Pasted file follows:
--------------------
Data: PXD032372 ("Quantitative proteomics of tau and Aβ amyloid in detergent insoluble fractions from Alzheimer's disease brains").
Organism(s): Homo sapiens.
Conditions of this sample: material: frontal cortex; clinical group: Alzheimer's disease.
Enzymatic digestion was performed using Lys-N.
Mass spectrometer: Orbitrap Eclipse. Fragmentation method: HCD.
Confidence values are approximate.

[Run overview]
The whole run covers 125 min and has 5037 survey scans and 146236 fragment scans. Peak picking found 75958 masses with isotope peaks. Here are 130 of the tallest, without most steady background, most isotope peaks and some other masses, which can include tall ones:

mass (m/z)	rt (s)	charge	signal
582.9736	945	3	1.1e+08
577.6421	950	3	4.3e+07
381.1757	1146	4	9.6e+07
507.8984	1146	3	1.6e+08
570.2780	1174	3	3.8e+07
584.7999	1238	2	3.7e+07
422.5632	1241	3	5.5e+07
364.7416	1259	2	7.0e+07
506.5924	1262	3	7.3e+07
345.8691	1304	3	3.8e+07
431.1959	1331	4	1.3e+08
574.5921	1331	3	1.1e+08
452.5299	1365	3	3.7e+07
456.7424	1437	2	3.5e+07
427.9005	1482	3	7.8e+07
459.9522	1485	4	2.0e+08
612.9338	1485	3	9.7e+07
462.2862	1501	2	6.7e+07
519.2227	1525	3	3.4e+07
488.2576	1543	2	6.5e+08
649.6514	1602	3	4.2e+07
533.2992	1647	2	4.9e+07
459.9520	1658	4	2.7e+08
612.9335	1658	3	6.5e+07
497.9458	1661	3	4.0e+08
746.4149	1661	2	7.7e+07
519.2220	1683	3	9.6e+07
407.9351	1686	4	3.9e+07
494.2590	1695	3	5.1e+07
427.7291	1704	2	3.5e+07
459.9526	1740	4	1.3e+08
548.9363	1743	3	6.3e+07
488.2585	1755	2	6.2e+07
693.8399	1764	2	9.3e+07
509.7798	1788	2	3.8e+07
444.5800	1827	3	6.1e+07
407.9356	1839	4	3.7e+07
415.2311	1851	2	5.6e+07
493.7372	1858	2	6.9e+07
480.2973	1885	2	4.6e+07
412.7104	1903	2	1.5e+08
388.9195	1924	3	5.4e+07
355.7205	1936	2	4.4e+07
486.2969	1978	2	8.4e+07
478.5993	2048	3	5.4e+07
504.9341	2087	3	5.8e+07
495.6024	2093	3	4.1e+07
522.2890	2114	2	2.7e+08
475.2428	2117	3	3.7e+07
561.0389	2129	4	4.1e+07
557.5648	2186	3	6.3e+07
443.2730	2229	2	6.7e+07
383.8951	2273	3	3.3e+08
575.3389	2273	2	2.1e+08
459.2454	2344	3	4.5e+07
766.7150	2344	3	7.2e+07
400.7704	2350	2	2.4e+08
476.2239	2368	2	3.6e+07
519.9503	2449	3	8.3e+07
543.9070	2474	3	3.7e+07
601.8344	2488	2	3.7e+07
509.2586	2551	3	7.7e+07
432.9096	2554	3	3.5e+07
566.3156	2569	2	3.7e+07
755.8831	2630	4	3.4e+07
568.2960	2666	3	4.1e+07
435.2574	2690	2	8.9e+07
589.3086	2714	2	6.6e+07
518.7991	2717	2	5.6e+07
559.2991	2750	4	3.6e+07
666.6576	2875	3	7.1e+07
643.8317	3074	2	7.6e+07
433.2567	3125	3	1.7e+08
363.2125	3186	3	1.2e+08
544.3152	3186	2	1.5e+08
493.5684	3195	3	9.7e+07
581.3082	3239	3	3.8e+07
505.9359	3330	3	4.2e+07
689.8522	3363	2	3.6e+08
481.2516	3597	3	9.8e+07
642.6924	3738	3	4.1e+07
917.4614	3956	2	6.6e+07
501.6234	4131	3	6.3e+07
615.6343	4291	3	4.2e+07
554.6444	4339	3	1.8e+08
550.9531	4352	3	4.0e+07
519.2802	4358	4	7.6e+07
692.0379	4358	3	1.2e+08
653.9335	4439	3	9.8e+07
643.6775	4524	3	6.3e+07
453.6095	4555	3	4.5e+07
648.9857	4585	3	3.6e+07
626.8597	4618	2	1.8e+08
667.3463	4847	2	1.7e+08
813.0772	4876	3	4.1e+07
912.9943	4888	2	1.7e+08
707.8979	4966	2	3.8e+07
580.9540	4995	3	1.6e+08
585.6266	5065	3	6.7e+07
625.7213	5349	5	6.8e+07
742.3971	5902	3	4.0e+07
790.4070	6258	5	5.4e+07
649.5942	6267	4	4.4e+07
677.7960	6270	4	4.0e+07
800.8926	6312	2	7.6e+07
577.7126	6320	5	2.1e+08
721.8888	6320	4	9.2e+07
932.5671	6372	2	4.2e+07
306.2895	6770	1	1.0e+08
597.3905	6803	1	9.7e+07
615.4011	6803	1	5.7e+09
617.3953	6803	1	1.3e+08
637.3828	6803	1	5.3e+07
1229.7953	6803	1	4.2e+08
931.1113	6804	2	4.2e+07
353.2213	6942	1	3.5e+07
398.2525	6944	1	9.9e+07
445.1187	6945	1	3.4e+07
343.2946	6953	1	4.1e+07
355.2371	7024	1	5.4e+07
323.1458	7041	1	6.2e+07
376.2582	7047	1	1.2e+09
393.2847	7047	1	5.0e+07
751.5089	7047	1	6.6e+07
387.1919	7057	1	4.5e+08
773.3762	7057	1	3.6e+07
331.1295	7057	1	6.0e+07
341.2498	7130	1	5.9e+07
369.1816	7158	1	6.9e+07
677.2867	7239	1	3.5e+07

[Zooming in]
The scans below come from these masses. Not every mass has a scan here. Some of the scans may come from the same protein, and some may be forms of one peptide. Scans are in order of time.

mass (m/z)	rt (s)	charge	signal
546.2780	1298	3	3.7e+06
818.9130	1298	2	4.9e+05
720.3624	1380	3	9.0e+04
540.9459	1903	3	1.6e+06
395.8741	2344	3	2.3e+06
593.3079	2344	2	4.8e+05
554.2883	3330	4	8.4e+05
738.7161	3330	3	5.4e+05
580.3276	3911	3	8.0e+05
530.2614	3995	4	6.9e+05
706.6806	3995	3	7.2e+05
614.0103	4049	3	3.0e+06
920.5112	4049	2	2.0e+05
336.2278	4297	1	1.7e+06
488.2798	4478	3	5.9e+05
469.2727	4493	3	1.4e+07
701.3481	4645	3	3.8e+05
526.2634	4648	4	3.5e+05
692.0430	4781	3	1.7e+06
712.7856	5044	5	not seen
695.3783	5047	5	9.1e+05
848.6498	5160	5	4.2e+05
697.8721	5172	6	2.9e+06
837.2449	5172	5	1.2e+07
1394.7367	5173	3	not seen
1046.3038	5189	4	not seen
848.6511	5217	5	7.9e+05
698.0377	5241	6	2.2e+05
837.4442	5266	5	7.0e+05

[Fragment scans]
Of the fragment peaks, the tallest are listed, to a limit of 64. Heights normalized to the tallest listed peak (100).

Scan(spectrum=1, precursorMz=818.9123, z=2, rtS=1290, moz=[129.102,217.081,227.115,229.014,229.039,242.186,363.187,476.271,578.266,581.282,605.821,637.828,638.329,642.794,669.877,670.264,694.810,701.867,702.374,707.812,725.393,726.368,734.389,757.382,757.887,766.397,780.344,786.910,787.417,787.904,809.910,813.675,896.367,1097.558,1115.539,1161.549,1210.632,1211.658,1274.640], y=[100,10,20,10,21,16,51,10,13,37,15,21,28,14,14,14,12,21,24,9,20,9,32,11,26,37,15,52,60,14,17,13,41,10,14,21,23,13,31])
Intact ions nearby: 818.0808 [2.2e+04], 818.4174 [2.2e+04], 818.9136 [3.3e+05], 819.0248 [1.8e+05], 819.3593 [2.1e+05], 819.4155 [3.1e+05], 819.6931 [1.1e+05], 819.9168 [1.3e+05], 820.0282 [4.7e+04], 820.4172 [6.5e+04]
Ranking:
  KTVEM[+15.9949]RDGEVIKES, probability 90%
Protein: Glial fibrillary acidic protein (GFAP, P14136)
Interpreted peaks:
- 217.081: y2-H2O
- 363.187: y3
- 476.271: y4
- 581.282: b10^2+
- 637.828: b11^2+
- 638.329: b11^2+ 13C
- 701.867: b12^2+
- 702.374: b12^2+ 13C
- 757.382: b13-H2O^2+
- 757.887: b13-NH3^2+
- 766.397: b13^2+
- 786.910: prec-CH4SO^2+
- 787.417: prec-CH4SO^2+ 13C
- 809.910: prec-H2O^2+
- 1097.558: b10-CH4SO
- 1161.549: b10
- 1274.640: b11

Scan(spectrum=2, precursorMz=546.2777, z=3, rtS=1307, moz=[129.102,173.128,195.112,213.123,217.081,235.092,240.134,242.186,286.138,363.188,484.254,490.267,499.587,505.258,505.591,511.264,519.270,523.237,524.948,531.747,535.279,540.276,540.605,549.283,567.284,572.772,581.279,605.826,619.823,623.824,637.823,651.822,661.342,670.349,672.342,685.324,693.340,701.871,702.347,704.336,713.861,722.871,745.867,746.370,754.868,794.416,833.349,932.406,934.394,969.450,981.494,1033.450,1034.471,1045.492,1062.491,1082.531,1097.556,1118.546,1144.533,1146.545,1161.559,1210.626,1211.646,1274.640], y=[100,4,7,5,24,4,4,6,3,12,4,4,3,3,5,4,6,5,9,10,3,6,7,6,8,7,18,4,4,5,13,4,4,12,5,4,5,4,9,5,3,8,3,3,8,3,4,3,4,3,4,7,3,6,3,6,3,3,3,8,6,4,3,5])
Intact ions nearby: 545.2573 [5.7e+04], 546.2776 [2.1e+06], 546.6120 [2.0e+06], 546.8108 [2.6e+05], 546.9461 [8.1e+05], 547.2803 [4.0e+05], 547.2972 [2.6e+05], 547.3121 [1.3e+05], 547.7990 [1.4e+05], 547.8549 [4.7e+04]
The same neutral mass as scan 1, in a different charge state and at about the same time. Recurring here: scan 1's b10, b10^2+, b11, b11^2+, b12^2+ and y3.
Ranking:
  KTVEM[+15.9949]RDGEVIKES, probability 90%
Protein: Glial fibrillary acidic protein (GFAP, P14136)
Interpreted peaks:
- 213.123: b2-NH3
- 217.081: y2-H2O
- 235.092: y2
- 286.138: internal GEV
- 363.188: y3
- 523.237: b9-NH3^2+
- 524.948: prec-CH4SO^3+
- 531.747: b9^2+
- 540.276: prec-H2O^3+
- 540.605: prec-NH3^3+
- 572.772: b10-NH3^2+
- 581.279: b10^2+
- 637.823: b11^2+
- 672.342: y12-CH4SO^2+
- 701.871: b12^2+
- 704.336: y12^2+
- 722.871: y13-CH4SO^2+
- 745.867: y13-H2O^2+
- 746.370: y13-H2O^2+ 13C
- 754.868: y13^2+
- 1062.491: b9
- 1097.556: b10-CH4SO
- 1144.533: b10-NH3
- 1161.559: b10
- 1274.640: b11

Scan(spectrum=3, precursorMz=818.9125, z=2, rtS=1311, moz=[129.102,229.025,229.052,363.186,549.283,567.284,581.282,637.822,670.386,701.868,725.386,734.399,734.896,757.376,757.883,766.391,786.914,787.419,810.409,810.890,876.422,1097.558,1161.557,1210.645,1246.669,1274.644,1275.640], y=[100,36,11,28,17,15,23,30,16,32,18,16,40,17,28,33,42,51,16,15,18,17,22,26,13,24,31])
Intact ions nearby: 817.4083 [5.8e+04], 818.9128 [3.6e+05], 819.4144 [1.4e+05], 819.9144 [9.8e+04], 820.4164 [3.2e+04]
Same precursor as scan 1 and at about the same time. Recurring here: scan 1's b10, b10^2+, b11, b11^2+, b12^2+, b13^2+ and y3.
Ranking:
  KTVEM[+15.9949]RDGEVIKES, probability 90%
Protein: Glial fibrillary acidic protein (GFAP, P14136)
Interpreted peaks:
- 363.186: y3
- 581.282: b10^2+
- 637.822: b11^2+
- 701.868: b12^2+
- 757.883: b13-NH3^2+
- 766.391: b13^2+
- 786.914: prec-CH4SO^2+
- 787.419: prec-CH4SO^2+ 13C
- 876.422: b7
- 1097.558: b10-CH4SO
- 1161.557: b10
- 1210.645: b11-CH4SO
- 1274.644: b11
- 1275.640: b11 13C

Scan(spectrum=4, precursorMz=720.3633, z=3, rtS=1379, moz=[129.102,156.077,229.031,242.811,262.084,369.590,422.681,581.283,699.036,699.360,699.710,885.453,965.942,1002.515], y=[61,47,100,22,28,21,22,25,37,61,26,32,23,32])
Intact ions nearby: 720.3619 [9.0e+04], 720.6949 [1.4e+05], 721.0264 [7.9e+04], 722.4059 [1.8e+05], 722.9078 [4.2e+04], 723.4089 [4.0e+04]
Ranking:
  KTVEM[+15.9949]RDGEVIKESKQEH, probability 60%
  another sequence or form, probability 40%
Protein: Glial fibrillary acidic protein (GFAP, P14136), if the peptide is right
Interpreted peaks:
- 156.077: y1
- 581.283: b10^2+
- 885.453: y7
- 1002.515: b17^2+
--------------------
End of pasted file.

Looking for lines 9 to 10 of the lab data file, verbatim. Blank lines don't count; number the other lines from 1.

mass (m/z)	rt (s)	charge	signal
582.9736	945	3	1.1e+08